The Process and Insight

Our process started with the basic collection of the Halal cart’s information followed by model exercises to find the most important aspects of both the cart’s identity and the food ordering process as a whole.

With each exercise we completed, we gained insights into bettering our application. Those minor discoveries, which led to major and minor tweaks, compounded over the 10 weeks is what we are presenting to you.

In the beginning, we focused on research, where we interviewed and conducted exercises, such as a fly on the wall, to really dig into some of the flaws of the business and what our app should be working on improving. With enough information, we then moved on to working on wireframes and usability. As our wireframes and user flow began to solidify, we developed low fidelity prototypes and gradually began including aesthetic design elements and micro-interactions, till users were satisfied with the digital product they were interacting with.

Research

We began our research process by talking to the gentlemen who worked at the food cart, we introduced ourselves and the project we were embarking on to establish a working relationship. And then we began to collect other basic data such as its menu, prices and contact info while discussing with the gentlemen their experience working at the truck, customer relationships, busy times, how they track their sales, etc. more indepth. We needed to do this to better understand its business model and intentions, that way we knew what was a priority to them and what wasn’t.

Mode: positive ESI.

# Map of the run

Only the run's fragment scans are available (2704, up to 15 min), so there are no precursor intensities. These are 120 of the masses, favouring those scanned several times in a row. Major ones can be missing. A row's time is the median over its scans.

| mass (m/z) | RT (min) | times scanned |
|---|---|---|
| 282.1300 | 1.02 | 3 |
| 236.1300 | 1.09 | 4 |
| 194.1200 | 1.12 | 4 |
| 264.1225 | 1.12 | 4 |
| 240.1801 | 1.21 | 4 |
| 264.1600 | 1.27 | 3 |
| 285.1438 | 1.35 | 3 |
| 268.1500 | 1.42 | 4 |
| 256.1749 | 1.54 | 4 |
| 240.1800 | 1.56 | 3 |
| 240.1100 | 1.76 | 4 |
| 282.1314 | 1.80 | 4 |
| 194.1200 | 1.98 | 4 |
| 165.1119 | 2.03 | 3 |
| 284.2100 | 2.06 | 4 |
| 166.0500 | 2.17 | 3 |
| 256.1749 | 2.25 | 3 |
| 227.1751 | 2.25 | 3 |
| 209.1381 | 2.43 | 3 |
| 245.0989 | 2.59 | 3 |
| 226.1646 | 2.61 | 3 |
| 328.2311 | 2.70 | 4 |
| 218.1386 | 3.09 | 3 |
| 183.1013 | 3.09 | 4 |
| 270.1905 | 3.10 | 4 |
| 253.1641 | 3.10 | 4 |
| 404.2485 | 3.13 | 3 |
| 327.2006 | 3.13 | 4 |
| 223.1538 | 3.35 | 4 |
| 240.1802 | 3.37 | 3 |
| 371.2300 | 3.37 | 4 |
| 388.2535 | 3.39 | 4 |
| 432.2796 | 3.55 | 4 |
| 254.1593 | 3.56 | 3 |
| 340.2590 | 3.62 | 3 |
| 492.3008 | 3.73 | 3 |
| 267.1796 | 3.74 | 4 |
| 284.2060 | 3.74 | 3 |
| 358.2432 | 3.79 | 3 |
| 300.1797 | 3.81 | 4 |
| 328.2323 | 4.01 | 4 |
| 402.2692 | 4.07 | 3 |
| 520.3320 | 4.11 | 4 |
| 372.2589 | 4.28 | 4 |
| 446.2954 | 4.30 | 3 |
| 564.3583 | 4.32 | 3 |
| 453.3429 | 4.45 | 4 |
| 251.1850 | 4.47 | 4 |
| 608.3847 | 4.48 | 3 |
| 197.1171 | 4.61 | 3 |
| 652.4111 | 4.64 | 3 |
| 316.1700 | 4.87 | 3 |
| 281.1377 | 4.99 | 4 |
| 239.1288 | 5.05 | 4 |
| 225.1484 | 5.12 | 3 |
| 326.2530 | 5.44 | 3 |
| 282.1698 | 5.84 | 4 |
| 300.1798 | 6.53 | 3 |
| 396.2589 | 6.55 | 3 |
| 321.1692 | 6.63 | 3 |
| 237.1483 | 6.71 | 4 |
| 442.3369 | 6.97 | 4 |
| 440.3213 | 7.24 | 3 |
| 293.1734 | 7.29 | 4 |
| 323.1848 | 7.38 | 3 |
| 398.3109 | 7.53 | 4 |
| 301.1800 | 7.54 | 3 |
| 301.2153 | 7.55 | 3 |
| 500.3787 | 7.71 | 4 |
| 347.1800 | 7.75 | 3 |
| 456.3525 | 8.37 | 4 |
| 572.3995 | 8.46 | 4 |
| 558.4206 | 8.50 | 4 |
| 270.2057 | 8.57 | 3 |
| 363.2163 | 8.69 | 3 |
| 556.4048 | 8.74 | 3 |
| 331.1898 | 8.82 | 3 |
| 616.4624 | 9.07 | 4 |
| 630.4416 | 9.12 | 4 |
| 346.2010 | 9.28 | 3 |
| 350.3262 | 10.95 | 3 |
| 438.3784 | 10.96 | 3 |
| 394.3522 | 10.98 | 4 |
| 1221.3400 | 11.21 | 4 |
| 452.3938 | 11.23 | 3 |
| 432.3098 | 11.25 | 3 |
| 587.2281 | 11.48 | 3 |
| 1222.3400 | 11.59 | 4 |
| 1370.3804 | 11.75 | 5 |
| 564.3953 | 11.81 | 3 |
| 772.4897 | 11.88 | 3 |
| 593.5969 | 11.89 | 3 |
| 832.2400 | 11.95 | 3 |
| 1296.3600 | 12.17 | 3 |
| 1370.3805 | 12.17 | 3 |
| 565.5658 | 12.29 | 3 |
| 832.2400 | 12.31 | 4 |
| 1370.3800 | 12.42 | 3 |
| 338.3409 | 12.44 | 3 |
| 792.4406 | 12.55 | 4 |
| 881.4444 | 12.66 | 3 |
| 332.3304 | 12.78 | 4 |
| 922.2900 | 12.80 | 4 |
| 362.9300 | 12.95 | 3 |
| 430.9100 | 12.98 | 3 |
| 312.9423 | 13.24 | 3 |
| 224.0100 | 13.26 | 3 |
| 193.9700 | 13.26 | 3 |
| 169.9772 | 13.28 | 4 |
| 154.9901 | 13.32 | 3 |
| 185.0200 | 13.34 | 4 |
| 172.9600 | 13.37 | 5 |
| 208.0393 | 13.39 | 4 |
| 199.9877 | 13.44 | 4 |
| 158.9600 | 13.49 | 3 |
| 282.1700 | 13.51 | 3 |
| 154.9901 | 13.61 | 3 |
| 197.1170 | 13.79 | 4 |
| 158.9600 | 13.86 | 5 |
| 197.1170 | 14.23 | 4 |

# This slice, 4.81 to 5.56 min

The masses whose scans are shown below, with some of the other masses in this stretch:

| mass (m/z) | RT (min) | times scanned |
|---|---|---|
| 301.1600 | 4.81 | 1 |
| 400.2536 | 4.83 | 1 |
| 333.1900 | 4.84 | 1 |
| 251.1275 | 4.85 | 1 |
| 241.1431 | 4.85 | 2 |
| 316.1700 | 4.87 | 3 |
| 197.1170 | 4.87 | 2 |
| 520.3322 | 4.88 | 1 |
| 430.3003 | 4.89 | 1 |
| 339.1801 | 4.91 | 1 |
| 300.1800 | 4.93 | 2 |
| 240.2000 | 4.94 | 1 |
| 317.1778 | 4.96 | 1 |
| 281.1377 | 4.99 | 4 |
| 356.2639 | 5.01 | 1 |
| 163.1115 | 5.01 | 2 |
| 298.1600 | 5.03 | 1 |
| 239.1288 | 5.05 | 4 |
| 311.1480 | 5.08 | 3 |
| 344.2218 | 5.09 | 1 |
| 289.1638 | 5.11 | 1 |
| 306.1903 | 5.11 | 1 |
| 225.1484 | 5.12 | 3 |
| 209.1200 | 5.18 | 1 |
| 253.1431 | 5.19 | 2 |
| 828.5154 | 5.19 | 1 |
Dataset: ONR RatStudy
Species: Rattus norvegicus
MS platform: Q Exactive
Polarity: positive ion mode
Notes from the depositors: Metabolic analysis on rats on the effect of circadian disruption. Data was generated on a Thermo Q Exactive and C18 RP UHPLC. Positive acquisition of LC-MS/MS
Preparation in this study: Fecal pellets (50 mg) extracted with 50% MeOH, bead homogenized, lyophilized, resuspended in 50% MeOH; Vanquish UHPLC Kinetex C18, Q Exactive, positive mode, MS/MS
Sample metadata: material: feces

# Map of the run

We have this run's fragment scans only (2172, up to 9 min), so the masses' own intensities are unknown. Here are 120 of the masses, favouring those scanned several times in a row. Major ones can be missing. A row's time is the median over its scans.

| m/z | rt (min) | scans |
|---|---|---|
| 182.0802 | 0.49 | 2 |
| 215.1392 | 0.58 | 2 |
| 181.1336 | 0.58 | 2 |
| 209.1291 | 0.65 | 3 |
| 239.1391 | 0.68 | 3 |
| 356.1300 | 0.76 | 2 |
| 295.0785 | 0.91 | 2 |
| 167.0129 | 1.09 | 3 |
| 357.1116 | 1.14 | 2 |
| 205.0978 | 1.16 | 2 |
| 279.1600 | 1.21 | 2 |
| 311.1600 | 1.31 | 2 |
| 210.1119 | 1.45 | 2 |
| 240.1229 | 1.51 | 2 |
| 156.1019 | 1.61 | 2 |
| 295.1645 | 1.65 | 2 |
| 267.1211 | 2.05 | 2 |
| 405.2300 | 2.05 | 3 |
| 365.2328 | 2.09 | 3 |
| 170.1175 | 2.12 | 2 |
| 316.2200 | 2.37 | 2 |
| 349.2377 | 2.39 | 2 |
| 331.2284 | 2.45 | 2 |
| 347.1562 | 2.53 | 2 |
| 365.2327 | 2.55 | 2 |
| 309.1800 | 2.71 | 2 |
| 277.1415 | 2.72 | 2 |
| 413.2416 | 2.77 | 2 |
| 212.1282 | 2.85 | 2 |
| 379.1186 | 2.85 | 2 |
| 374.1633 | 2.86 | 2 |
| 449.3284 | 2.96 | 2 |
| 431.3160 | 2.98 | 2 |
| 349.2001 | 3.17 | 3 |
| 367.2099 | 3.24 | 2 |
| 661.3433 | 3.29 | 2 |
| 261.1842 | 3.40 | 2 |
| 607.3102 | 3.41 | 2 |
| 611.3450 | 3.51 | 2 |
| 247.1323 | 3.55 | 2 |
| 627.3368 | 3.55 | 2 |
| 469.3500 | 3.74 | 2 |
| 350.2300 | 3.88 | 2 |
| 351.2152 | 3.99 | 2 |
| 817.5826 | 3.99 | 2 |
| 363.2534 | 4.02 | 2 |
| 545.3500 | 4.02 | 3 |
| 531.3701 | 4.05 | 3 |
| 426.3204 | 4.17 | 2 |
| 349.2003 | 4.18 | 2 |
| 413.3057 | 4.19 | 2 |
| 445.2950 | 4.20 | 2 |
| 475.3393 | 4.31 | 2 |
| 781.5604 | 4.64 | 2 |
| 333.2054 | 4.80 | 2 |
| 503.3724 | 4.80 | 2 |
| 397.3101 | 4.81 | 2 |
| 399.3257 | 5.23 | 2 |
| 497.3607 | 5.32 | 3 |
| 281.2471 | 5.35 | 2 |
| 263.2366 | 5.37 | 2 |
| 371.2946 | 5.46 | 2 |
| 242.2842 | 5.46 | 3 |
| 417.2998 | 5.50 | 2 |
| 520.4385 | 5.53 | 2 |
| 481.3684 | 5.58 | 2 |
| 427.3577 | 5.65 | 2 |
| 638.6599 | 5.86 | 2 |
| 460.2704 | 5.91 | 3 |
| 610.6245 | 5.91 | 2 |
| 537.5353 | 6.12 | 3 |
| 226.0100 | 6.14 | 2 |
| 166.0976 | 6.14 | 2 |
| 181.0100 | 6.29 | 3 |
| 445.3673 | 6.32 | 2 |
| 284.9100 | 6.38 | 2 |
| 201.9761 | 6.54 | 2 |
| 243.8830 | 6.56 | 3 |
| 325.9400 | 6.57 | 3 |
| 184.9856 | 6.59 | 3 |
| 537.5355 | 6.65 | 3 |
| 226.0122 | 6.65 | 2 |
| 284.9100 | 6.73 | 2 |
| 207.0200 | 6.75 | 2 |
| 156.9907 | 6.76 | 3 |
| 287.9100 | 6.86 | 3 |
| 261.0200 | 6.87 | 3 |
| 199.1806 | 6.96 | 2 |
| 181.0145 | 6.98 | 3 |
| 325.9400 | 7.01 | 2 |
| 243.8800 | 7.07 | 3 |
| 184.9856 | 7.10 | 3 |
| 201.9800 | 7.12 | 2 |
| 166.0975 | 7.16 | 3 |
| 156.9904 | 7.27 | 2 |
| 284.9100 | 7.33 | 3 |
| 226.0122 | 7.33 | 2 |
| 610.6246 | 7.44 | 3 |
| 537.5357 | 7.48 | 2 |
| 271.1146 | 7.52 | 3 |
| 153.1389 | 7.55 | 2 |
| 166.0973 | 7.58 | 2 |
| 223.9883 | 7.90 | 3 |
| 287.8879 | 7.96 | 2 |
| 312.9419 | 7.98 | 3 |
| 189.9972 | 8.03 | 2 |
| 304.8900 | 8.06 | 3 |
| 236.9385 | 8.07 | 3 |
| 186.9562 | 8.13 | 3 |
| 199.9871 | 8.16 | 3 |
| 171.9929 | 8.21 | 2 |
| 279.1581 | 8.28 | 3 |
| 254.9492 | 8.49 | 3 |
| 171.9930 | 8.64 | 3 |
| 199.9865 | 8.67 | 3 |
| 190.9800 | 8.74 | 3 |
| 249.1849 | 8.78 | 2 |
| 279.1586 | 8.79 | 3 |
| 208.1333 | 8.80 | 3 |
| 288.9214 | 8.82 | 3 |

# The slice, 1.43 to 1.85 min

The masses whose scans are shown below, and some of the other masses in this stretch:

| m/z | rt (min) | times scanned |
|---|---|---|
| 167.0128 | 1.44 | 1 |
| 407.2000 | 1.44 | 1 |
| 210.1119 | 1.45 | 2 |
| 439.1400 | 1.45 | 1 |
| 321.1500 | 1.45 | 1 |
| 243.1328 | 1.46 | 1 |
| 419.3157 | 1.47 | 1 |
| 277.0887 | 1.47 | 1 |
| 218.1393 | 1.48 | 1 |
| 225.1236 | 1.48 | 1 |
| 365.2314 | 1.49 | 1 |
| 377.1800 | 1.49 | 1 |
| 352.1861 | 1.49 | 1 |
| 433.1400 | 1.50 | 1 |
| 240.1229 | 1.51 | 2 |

From the collection of the cart’s important information, we moved onto a ìFly on the Wallî exercise that focused on gathering notes and observations of how consumers interacted with the Halal cart in person. This is the stuff that the business owners were unaware of. We noticed that no order would take longer than about five minutes, and most interestingly, only one person we recorded ordered more than one dish at a time.

Next we focused on the Project Canvas which helped us identify the scope of this project. We listed the goals of our app, the users that would use it, benefits, as well as the constraints, deliverables and risks we would be faced with during the completion of this project.

Users Benefits Constraints Deliverables Risks Goals